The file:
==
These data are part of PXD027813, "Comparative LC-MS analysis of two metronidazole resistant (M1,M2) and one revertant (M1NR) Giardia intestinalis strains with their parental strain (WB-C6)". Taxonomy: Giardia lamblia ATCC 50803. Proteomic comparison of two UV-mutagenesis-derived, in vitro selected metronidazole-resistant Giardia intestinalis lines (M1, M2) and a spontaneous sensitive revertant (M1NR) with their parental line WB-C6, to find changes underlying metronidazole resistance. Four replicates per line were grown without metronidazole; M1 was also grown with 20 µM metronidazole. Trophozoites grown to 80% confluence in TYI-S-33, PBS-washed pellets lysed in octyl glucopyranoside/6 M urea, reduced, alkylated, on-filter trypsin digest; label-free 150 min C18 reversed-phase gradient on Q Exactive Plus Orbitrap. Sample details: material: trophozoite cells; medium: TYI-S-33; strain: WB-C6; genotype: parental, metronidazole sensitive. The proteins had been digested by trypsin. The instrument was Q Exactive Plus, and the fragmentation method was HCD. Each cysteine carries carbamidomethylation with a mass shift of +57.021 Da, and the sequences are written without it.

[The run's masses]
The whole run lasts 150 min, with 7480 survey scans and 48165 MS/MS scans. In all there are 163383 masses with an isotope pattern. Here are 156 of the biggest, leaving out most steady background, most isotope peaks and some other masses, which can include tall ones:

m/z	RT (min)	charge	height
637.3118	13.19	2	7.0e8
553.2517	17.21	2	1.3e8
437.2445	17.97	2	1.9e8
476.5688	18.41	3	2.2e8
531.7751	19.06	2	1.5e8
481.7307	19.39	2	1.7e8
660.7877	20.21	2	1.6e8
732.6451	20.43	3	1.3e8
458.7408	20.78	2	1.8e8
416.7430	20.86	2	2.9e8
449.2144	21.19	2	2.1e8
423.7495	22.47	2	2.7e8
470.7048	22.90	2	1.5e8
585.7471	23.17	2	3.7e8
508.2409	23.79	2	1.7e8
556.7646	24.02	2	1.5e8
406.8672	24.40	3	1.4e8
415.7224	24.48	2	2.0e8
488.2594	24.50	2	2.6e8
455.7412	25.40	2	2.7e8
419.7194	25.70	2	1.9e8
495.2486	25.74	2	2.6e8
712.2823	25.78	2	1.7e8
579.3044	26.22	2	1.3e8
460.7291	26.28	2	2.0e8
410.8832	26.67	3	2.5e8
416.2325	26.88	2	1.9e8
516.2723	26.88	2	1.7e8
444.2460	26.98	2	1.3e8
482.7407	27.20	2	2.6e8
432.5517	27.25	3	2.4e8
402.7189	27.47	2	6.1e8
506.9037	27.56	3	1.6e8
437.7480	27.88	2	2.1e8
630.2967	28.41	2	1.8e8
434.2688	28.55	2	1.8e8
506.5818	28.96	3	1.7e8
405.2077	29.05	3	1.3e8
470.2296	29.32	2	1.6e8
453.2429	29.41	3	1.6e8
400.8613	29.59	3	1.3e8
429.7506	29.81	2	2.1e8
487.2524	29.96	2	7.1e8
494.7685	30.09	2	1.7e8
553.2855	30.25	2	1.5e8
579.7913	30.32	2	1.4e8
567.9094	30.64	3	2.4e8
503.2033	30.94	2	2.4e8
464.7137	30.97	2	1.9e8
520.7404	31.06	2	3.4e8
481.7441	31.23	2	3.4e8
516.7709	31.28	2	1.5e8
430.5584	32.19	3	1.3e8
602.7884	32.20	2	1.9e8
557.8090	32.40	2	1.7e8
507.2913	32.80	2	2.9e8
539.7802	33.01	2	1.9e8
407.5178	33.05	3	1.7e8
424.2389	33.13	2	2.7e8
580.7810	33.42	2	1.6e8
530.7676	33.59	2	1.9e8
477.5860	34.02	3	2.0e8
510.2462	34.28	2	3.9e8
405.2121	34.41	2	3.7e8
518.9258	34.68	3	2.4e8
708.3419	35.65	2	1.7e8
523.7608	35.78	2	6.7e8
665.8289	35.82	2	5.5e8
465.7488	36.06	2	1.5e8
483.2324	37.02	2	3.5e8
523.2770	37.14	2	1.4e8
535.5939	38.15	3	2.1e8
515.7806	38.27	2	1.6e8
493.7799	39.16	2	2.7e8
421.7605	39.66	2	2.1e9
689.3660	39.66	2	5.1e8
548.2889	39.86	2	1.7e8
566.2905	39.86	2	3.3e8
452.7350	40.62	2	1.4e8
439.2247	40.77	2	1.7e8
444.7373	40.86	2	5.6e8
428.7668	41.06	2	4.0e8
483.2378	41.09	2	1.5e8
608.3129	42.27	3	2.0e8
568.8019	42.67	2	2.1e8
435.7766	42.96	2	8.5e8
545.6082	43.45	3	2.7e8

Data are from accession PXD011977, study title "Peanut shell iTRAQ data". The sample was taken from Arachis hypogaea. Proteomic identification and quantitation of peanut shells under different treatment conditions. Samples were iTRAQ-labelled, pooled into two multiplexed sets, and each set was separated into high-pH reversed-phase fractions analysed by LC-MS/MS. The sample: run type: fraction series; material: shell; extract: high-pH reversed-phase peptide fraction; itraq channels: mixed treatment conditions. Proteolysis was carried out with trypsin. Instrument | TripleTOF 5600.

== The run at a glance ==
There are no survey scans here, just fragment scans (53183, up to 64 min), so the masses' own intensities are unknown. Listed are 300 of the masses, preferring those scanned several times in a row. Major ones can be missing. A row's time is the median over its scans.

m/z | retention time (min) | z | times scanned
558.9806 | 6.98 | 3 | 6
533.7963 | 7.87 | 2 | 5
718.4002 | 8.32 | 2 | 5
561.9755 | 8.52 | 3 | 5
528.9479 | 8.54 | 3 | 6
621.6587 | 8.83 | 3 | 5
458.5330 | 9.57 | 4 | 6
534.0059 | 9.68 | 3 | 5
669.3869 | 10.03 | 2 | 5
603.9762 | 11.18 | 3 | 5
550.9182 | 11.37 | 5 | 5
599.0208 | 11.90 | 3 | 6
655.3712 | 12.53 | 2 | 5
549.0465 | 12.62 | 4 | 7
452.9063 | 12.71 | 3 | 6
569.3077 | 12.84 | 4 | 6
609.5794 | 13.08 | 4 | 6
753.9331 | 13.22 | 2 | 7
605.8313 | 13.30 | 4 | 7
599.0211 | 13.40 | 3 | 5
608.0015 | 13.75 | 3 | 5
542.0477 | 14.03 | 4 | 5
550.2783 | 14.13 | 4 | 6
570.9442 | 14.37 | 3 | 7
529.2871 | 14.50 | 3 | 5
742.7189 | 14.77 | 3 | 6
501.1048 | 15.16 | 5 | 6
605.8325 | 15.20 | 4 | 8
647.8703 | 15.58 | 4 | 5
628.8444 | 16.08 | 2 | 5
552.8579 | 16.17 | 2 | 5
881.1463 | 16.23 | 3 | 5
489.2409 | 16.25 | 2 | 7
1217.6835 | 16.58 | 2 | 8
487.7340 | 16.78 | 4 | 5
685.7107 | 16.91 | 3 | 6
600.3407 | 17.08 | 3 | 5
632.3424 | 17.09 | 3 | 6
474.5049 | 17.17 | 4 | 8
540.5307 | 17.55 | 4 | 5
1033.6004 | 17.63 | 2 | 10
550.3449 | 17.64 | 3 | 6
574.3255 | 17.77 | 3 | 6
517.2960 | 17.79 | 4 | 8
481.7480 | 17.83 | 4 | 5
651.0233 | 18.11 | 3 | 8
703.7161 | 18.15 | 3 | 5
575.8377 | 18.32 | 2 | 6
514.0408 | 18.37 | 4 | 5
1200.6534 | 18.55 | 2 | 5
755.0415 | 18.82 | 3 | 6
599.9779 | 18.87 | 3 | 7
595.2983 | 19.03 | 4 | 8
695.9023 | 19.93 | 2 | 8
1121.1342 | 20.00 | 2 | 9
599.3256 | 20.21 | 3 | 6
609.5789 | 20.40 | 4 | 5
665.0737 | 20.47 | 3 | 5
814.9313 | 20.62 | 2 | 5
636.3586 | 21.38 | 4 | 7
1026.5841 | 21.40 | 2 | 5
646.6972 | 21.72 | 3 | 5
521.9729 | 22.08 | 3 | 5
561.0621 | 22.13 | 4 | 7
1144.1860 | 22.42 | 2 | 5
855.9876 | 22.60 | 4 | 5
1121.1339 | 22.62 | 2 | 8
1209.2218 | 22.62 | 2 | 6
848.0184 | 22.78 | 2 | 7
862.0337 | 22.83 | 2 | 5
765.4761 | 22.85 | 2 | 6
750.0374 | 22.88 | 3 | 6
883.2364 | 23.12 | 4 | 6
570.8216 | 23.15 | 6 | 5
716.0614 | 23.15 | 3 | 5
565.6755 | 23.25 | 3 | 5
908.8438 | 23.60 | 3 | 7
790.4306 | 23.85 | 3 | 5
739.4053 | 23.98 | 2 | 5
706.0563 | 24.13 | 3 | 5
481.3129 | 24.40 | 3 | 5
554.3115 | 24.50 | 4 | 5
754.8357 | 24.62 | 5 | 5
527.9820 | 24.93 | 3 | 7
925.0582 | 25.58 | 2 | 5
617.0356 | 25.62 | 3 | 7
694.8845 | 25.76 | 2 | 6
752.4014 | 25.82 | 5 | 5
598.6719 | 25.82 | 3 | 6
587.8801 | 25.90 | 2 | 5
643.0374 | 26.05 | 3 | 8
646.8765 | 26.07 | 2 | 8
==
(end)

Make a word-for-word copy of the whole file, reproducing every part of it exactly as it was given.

These data are part of PXD027813, "Comparative LC-MS analysis of two metronidazole resistant (M1,M2) and one revertant (M1NR) Giardia intestinalis strains with their parental strain (WB-C6)". Taxonomy: Giardia lamblia ATCC 50803. Proteomic comparison of two UV-mutagenesis-derived, in vitro selected metronidazole-resistant Giardia intestinalis lines (M1, M2) and a spontaneous sensitive revertant (M1NR) with their parental line WB-C6, to find changes underlying metronidazole resistance. Four replicates per line were grown without metronidazole; M1 was also grown with 20 µM metronidazole. Trophozoites grown to 80% confluence in TYI-S-33, PBS-washed pellets lysed in octyl glucopyranoside/6 M urea, reduced, alkylated, on-filter trypsin digest; label-free 150 min C18 reversed-phase gradient on Q Exactive Plus Orbitrap. Sample details: material: trophozoite cells; medium: TYI-S-33; strain: WB-C6; genotype: parental, metronidazole sensitive. The proteins had been digested by trypsin. The instrument was Q Exactive Plus, and the fragmentation method was HCD. Each cysteine carries carbamidomethylation with a mass shift of +57.021 Da, and the sequences are written without it.

[The run's masses]
The whole run lasts 150 min, with 7480 survey scans and 48165 MS/MS scans. In all there are 163383 masses with an isotope pattern. Here are 156 of the biggest, leaving out most steady background, most isotope peaks and some other masses, which can include tall ones:

m/z	RT (min)	charge	height
637.3118	13.19	2	7.0e8
553.2517	17.21	2	1.3e8
437.2445	17.97	2	1.9e8
476.5688	18.41	3	2.2e8
531.7751	19.06	2	1.5e8
481.7307	19.39	2	1.7e8
660.7877	20.21	2	1.6e8
732.6451	20.43	3	1.3e8
458.7408	20.78	2	1.8e8
416.7430	20.86	2	2.9e8
449.2144	21.19	2	2.1e8
423.7495	22.47	2	2.7e8
470.7048	22.90	2	1.5e8
585.7471	23.17	2	3.7e8
508.2409	23.79	2	1.7e8
556.7646	24.02	2	1.5e8
406.8672	24.40	3	1.4e8
415.7224	24.48	2	2.0e8
488.2594	24.50	2	2.6e8
455.7412	25.40	2	2.7e8
419.7194	25.70	2	1.9e8
495.2486	25.74	2	2.6e8
712.2823	25.78	2	1.7e8
579.3044	26.22	2	1.3e8
460.7291	26.28	2	2.0e8
410.8832	26.67	3	2.5e8
416.2325	26.88	2	1.9e8
516.2723	26.88	2	1.7e8
444.2460	26.98	2	1.3e8
482.7407	27.20	2	2.6e8
432.5517	27.25	3	2.4e8
402.7189	27.47	2	6.1e8
506.9037	27.56	3	1.6e8
437.7480	27.88	2	2.1e8
630.2967	28.41	2	1.8e8
434.2688	28.55	2	1.8e8
506.5818	28.96	3	1.7e8
405.2077	29.05	3	1.3e8
470.2296	29.32	2	1.6e8
453.2429	29.41	3	1.6e8
400.8613	29.59	3	1.3e8
429.7506	29.81	2	2.1e8
487.2524	29.96	2	7.1e8
494.7685	30.09	2	1.7e8
553.2855	30.25	2	1.5e8
579.7913	30.32	2	1.4e8
567.9094	30.64	3	2.4e8
503.2033	30.94	2	2.4e8
464.7137	30.97	2	1.9e8
520.7404	31.06	2	3.4e8
481.7441	31.23	2	3.4e8
516.7709	31.28	2	1.5e8
430.5584	32.19	3	1.3e8
602.7884	32.20	2	1.9e8
557.8090	32.40	2	1.7e8
507.2913	32.80	2	2.9e8
539.7802	33.01	2	1.9e8
407.5178	33.05	3	1.7e8
424.2389	33.13	2	2.7e8
580.7810	33.42	2	1.6e8
530.7676	33.59	2	1.9e8
477.5860	34.02	3	2.0e8
510.2462	34.28	2	3.9e8
405.2121	34.41	2	3.7e8
518.9258	34.68	3	2.4e8
708.3419	35.65	2	1.7e8
523.7608	35.78	2	6.7e8
665.8289	35.82	2	5.5e8
465.7488	36.06	2	1.5e8
483.2324	37.02	2	3.5e8
523.2770	37.14	2	1.4e8
535.5939	38.15	3	2.1e8
515.7806	38.27	2	1.6e8
493.7799	39.16	2	2.7e8
421.7605	39.66	2	2.1e9
689.3660	39.66	2	5.1e8
548.2889	39.86	2	1.7e8
566.2905	39.86	2	3.3e8
452.7350	40.62	2	1.4e8
439.2247	40.77	2	1.7e8
444.7373	40.86	2	5.6e8
428.7668	41.06	2	4.0e8
483.2378	41.09	2	1.5e8
608.3129	42.27	3	2.0e8
568.8019	42.67	2	2.1e8
435.7766	42.96	2	8.5e8
545.6082	43.45	3	2.7e8

Data are from accession PXD011977, study title "Peanut shell iTRAQ data". The sample was taken from Arachis hypogaea. Proteomic identification and quantitation of peanut shells under different treatment conditions. Samples were iTRAQ-labelled, pooled into two multiplexed sets, and each set was separated into high-pH reversed-phase fractions analysed by LC-MS/MS. The sample: run type: fraction series; material: shell; extract: high-pH reversed-phase peptide fraction; itraq channels: mixed treatment conditions. Proteolysis was carried out with trypsin. Instrument | TripleTOF 5600.

== The run at a glance ==
There are no survey scans here, just fragment scans (53183, up to 64 min), so the masses' own intensities are unknown. Listed are 300 of the masses, preferring those scanned several times in a row. Major ones can be missing. A row's time is the median over its scans.

m/z | retention time (min) | z | times scanned
558.9806 | 6.98 | 3 | 6
533.7963 | 7.87 | 2 | 5
718.4002 | 8.32 | 2 | 5
561.9755 | 8.52 | 3 | 5
528.9479 | 8.54 | 3 | 6
621.6587 | 8.83 | 3 | 5
458.5330 | 9.57 | 4 | 6
534.0059 | 9.68 | 3 | 5
669.3869 | 10.03 | 2 | 5
603.9762 | 11.18 | 3 | 5
550.9182 | 11.37 | 5 | 5
599.0208 | 11.90 | 3 | 6
655.3712 | 12.53 | 2 | 5
549.0465 | 12.62 | 4 | 7
452.9063 | 12.71 | 3 | 6
569.3077 | 12.84 | 4 | 6
609.5794 | 13.08 | 4 | 6
753.9331 | 13.22 | 2 | 7
605.8313 | 13.30 | 4 | 7
599.0211 | 13.40 | 3 | 5
608.0015 | 13.75 | 3 | 5
542.0477 | 14.03 | 4 | 5
550.2783 | 14.13 | 4 | 6
570.9442 | 14.37 | 3 | 7
529.2871 | 14.50 | 3 | 5
742.7189 | 14.77 | 3 | 6
501.1048 | 15.16 | 5 | 6
605.8325 | 15.20 | 4 | 8
647.8703 | 15.58 | 4 | 5
628.8444 | 16.08 | 2 | 5
552.8579 | 16.17 | 2 | 5
881.1463 | 16.23 | 3 | 5
489.2409 | 16.25 | 2 | 7
1217.6835 | 16.58 | 2 | 8
487.7340 | 16.78 | 4 | 5
685.7107 | 16.91 | 3 | 6
600.3407 | 17.08 | 3 | 5
632.3424 | 17.09 | 3 | 6
474.5049 | 17.17 | 4 | 8
540.5307 | 17.55 | 4 | 5
1033.6004 | 17.63 | 2 | 10
550.3449 | 17.64 | 3 | 6
574.3255 | 17.77 | 3 | 6
517.2960 | 17.79 | 4 | 8
481.7480 | 17.83 | 4 | 5
651.0233 | 18.11 | 3 | 8
703.7161 | 18.15 | 3 | 5
575.8377 | 18.32 | 2 | 6
514.0408 | 18.37 | 4 | 5
1200.6534 | 18.55 | 2 | 5
755.0415 | 18.82 | 3 | 6
599.9779 | 18.87 | 3 | 7
595.2983 | 19.03 | 4 | 8
695.9023 | 19.93 | 2 | 8
1121.1342 | 20.00 | 2 | 9
599.3256 | 20.21 | 3 | 6
609.5789 | 20.40 | 4 | 5
665.0737 | 20.47 | 3 | 5
814.9313 | 20.62 | 2 | 5
636.3586 | 21.38 | 4 | 7
1026.5841 | 21.40 | 2 | 5
646.6972 | 21.72 | 3 | 5
521.9729 | 22.08 | 3 | 5
561.0621 | 22.13 | 4 | 7
1144.1860 | 22.42 | 2 | 5
855.9876 | 22.60 | 4 | 5
1121.1339 | 22.62 | 2 | 8
1209.2218 | 22.62 | 2 | 6
848.0184 | 22.78 | 2 | 7
862.0337 | 22.83 | 2 | 5
765.4761 | 22.85 | 2 | 6
750.0374 | 22.88 | 3 | 6
883.2364 | 23.12 | 4 | 6
570.8216 | 23.15 | 6 | 5
716.0614 | 23.15 | 3 | 5
565.6755 | 23.25 | 3 | 5
908.8438 | 23.60 | 3 | 7
790.4306 | 23.85 | 3 | 5
739.4053 | 23.98 | 2 | 5
706.0563 | 24.13 | 3 | 5
481.3129 | 24.40 | 3 | 5
554.3115 | 24.50 | 4 | 5
754.8357 | 24.62 | 5 | 5
527.9820 | 24.93 | 3 | 7
925.0582 | 25.58 | 2 | 5
617.0356 | 25.62 | 3 | 7
694.8845 | 25.76 | 2 | 6
752.4014 | 25.82 | 5 | 5
598.6719 | 25.82 | 3 | 6
587.8801 | 25.90 | 2 | 5
643.0374 | 26.05 | 3 | 8
646.8765 | 26.07 | 2 | 8